Trust in NRM Politicians Outweighs Opposition Figures among Ugandans

Ugandans Trust Religious Leaders and NRM Politicians More Than Opposition
Ugandans Trust Religious Leaders and NRM Politicians More Than Opposition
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A recent survey reveals that Ugandans have more faith in religious leaders and politicians from the ruling party (NRM) than in opposition politicians.

According to a mobile phone survey conducted by Twaweza called “Sauti za Wananchi,” Ugandans consider religious leaders and NRM politicians to be more trustworthy than their opposition counterparts. Out of the participants, 41% trust information from NRM members of parliament, while only 20% have confidence in information from opposition legislators.

The survey collected data from 2,749 Ugandans between January 10, 2023, and February 3, 2023.

Key Findings:

  • Eight out of ten citizens place their trust in information from religious leaders more than any other public figures.
  • Seven out of ten have substantial trust in information from their village chairperson (LC1) and the president (68%).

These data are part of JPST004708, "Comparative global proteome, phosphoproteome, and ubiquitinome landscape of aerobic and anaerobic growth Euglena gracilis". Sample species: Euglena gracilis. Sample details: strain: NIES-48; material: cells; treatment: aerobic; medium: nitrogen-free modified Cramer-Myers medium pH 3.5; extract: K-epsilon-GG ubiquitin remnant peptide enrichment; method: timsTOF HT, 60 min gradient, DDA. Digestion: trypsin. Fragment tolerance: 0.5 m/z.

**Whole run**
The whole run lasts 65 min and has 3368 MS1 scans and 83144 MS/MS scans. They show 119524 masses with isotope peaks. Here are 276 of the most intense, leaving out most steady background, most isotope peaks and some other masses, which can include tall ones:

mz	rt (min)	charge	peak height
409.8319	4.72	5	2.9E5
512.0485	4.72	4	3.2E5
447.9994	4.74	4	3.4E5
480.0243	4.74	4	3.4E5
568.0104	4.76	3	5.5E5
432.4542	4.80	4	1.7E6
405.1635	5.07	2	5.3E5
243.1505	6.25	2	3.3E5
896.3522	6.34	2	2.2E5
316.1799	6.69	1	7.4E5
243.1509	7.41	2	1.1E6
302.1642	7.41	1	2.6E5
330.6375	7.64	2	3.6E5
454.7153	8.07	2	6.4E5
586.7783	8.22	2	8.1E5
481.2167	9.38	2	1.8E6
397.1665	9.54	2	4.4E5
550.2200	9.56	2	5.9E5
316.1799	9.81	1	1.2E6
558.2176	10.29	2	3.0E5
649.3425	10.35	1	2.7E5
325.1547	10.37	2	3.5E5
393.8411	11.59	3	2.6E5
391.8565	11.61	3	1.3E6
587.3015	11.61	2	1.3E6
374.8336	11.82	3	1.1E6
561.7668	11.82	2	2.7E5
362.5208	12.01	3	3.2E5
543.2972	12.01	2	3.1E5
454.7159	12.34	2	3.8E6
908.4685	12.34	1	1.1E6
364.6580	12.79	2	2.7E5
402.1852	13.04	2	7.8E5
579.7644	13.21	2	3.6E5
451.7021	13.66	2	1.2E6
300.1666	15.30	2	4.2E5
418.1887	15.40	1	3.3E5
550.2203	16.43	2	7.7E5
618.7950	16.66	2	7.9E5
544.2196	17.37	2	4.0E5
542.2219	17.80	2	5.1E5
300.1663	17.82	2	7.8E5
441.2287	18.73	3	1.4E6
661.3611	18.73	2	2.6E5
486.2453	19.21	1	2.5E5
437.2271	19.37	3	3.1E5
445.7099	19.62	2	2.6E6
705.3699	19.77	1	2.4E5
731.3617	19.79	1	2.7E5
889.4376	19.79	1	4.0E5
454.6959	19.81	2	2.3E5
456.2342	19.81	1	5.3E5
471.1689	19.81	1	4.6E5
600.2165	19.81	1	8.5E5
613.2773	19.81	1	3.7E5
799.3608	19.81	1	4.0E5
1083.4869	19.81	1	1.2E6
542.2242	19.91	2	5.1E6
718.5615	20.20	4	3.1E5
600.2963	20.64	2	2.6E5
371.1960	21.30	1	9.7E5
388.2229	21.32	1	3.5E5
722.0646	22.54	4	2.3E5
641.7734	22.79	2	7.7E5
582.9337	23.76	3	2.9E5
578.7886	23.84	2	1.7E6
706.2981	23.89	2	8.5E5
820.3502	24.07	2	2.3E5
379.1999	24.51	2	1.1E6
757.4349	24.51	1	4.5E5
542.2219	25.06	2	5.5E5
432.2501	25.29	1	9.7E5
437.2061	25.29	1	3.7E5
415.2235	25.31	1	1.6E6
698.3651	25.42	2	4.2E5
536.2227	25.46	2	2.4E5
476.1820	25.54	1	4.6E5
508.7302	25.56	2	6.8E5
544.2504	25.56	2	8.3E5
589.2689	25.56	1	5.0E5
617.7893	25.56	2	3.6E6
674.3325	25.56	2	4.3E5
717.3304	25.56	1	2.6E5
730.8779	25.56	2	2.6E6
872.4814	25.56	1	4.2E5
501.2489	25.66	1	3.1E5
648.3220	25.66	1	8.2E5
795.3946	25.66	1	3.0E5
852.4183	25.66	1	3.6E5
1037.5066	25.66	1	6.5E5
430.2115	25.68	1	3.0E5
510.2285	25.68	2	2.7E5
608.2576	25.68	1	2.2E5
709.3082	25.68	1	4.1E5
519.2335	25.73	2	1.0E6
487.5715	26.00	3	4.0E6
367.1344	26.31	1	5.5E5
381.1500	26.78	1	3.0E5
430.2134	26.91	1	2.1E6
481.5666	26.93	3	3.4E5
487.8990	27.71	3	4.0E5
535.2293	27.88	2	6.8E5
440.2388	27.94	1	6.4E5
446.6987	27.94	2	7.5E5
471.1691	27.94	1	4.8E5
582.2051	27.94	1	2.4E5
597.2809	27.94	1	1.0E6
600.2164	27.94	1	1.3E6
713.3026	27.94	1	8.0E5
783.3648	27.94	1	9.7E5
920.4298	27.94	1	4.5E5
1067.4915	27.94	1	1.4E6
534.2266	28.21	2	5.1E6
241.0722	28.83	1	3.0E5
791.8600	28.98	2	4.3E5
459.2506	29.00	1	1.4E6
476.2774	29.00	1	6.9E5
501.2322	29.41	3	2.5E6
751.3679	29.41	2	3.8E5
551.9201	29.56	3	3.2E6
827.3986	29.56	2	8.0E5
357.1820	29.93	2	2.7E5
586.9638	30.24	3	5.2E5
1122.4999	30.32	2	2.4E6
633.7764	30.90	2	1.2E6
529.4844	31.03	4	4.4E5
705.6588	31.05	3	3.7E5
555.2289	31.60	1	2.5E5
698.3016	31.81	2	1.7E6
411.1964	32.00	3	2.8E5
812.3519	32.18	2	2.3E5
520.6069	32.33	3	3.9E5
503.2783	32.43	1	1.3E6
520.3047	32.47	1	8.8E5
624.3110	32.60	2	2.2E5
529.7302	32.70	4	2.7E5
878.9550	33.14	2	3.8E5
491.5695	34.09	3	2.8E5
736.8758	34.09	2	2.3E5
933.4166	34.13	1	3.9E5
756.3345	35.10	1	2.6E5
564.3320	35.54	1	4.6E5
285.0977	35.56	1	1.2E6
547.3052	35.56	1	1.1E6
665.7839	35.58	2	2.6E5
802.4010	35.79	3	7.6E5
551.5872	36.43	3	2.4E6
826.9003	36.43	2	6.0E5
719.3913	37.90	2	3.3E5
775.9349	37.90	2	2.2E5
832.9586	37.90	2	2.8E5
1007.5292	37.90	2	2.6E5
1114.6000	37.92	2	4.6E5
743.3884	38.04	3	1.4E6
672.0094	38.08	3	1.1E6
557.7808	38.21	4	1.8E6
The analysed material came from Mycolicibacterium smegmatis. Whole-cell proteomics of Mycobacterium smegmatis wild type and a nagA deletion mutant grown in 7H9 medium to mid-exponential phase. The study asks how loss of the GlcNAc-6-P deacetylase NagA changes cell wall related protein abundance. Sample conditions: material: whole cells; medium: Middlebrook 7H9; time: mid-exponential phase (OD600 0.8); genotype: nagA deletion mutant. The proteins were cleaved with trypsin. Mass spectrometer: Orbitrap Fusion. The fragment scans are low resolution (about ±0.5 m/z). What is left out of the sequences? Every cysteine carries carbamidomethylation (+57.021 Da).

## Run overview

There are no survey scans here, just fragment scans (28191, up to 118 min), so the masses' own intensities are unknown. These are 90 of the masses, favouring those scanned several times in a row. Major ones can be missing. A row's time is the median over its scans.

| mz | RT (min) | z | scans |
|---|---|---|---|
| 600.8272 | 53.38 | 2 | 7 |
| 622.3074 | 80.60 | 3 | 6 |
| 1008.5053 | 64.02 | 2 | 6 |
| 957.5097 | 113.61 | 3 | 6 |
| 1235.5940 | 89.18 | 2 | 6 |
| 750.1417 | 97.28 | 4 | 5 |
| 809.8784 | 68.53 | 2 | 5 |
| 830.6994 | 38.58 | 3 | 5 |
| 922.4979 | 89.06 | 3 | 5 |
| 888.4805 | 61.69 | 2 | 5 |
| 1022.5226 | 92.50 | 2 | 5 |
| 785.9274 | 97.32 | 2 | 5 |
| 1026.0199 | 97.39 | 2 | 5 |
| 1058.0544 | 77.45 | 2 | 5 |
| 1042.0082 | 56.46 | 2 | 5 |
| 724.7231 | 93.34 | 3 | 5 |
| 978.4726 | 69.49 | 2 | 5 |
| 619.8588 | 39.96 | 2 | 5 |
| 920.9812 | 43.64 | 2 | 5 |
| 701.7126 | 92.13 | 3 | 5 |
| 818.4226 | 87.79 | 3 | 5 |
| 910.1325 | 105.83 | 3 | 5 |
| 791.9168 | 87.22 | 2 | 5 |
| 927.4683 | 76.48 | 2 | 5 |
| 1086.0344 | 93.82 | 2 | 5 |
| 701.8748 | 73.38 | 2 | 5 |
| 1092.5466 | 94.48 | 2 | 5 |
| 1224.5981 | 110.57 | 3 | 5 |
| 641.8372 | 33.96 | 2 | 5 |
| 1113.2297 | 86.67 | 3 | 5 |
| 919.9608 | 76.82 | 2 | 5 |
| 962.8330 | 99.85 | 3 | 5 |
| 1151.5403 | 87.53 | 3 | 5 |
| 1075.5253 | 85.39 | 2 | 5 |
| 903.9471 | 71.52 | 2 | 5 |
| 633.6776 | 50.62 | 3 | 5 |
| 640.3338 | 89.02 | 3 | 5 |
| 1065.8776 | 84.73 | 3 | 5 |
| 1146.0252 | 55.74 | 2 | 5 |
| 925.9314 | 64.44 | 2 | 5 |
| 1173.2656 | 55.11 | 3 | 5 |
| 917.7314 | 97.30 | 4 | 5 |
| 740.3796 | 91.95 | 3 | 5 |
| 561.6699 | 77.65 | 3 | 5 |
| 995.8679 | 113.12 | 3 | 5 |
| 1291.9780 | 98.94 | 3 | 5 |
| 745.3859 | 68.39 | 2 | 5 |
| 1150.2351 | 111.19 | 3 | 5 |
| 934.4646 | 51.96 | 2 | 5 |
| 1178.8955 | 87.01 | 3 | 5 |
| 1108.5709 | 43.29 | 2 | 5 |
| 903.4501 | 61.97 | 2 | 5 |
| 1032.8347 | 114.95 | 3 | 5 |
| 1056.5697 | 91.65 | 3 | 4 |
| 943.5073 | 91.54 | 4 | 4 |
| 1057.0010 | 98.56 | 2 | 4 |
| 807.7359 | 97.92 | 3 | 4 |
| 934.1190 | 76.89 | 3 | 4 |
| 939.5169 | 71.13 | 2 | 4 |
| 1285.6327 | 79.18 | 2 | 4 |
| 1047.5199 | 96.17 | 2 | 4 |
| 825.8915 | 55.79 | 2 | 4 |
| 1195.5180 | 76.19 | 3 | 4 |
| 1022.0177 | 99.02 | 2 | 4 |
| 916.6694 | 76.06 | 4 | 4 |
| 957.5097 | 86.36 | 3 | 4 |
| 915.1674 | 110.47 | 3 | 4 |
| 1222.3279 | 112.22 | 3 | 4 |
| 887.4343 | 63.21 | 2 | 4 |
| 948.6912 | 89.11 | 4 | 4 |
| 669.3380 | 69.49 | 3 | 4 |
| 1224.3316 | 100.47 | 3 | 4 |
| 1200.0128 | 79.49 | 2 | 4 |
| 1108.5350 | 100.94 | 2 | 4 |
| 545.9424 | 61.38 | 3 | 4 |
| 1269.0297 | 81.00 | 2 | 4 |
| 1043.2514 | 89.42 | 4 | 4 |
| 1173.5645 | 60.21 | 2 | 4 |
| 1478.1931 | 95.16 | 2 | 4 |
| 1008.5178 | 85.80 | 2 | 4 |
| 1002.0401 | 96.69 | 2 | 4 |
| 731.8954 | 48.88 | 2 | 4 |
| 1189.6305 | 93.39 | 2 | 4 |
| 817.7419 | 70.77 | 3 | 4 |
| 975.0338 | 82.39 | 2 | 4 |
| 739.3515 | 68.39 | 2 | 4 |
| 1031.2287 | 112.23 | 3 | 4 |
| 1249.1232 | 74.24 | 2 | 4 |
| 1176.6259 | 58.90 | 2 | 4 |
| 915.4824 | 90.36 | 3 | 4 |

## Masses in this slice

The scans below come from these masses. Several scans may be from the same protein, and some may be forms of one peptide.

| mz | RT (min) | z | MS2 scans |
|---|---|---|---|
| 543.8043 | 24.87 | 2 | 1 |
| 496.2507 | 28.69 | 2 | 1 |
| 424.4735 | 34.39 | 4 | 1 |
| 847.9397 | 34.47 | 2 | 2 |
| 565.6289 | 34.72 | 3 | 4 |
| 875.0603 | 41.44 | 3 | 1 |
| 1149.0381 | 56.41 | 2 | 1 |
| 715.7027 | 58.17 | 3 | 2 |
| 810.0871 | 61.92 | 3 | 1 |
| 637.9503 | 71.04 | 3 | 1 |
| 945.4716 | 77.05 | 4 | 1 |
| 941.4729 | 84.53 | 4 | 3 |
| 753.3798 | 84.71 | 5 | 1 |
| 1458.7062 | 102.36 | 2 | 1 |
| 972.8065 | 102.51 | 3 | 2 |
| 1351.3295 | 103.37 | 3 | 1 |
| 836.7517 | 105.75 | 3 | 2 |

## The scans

• Participants expressed lower trust in information from government officials (38%), NRM supporters (36%), and opposition party MPs (20%). Only 14% trust information from opposition party supporters.
  • The survey’s findings mirror those from similar surveys conducted in 2019 and 2020. Trust in NRM politicians increased from 26% in 2020 to 41% in 2023, while trust in religious leaders increased by 7%. Trust in opposition politicians increased only by 3% in 2023, rising from 17% in 2020.

Opposition Responds:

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Michael Kabaziguruka, the Forum for Democratic Change (FDC) EC boss, expressed doubts about the survey’s methodology and participant selection. He argued that Twaweza did not include the right participants and questioned the credibility of the results.

Kabaziguruka pointed out that after 37 years in power, there is no reason for any Ugandan to trust the NRM, given their track record. He suggested that respondents might have answered out of fear, suspecting that the surveyors had ties to the NRM government.

In a telephone interview, Kabaziguruka raised concerns about the criteria used to select participants and the locations where they were surveyed. He suggested that participants may have been chosen from rural areas where their opinions might have been influenced.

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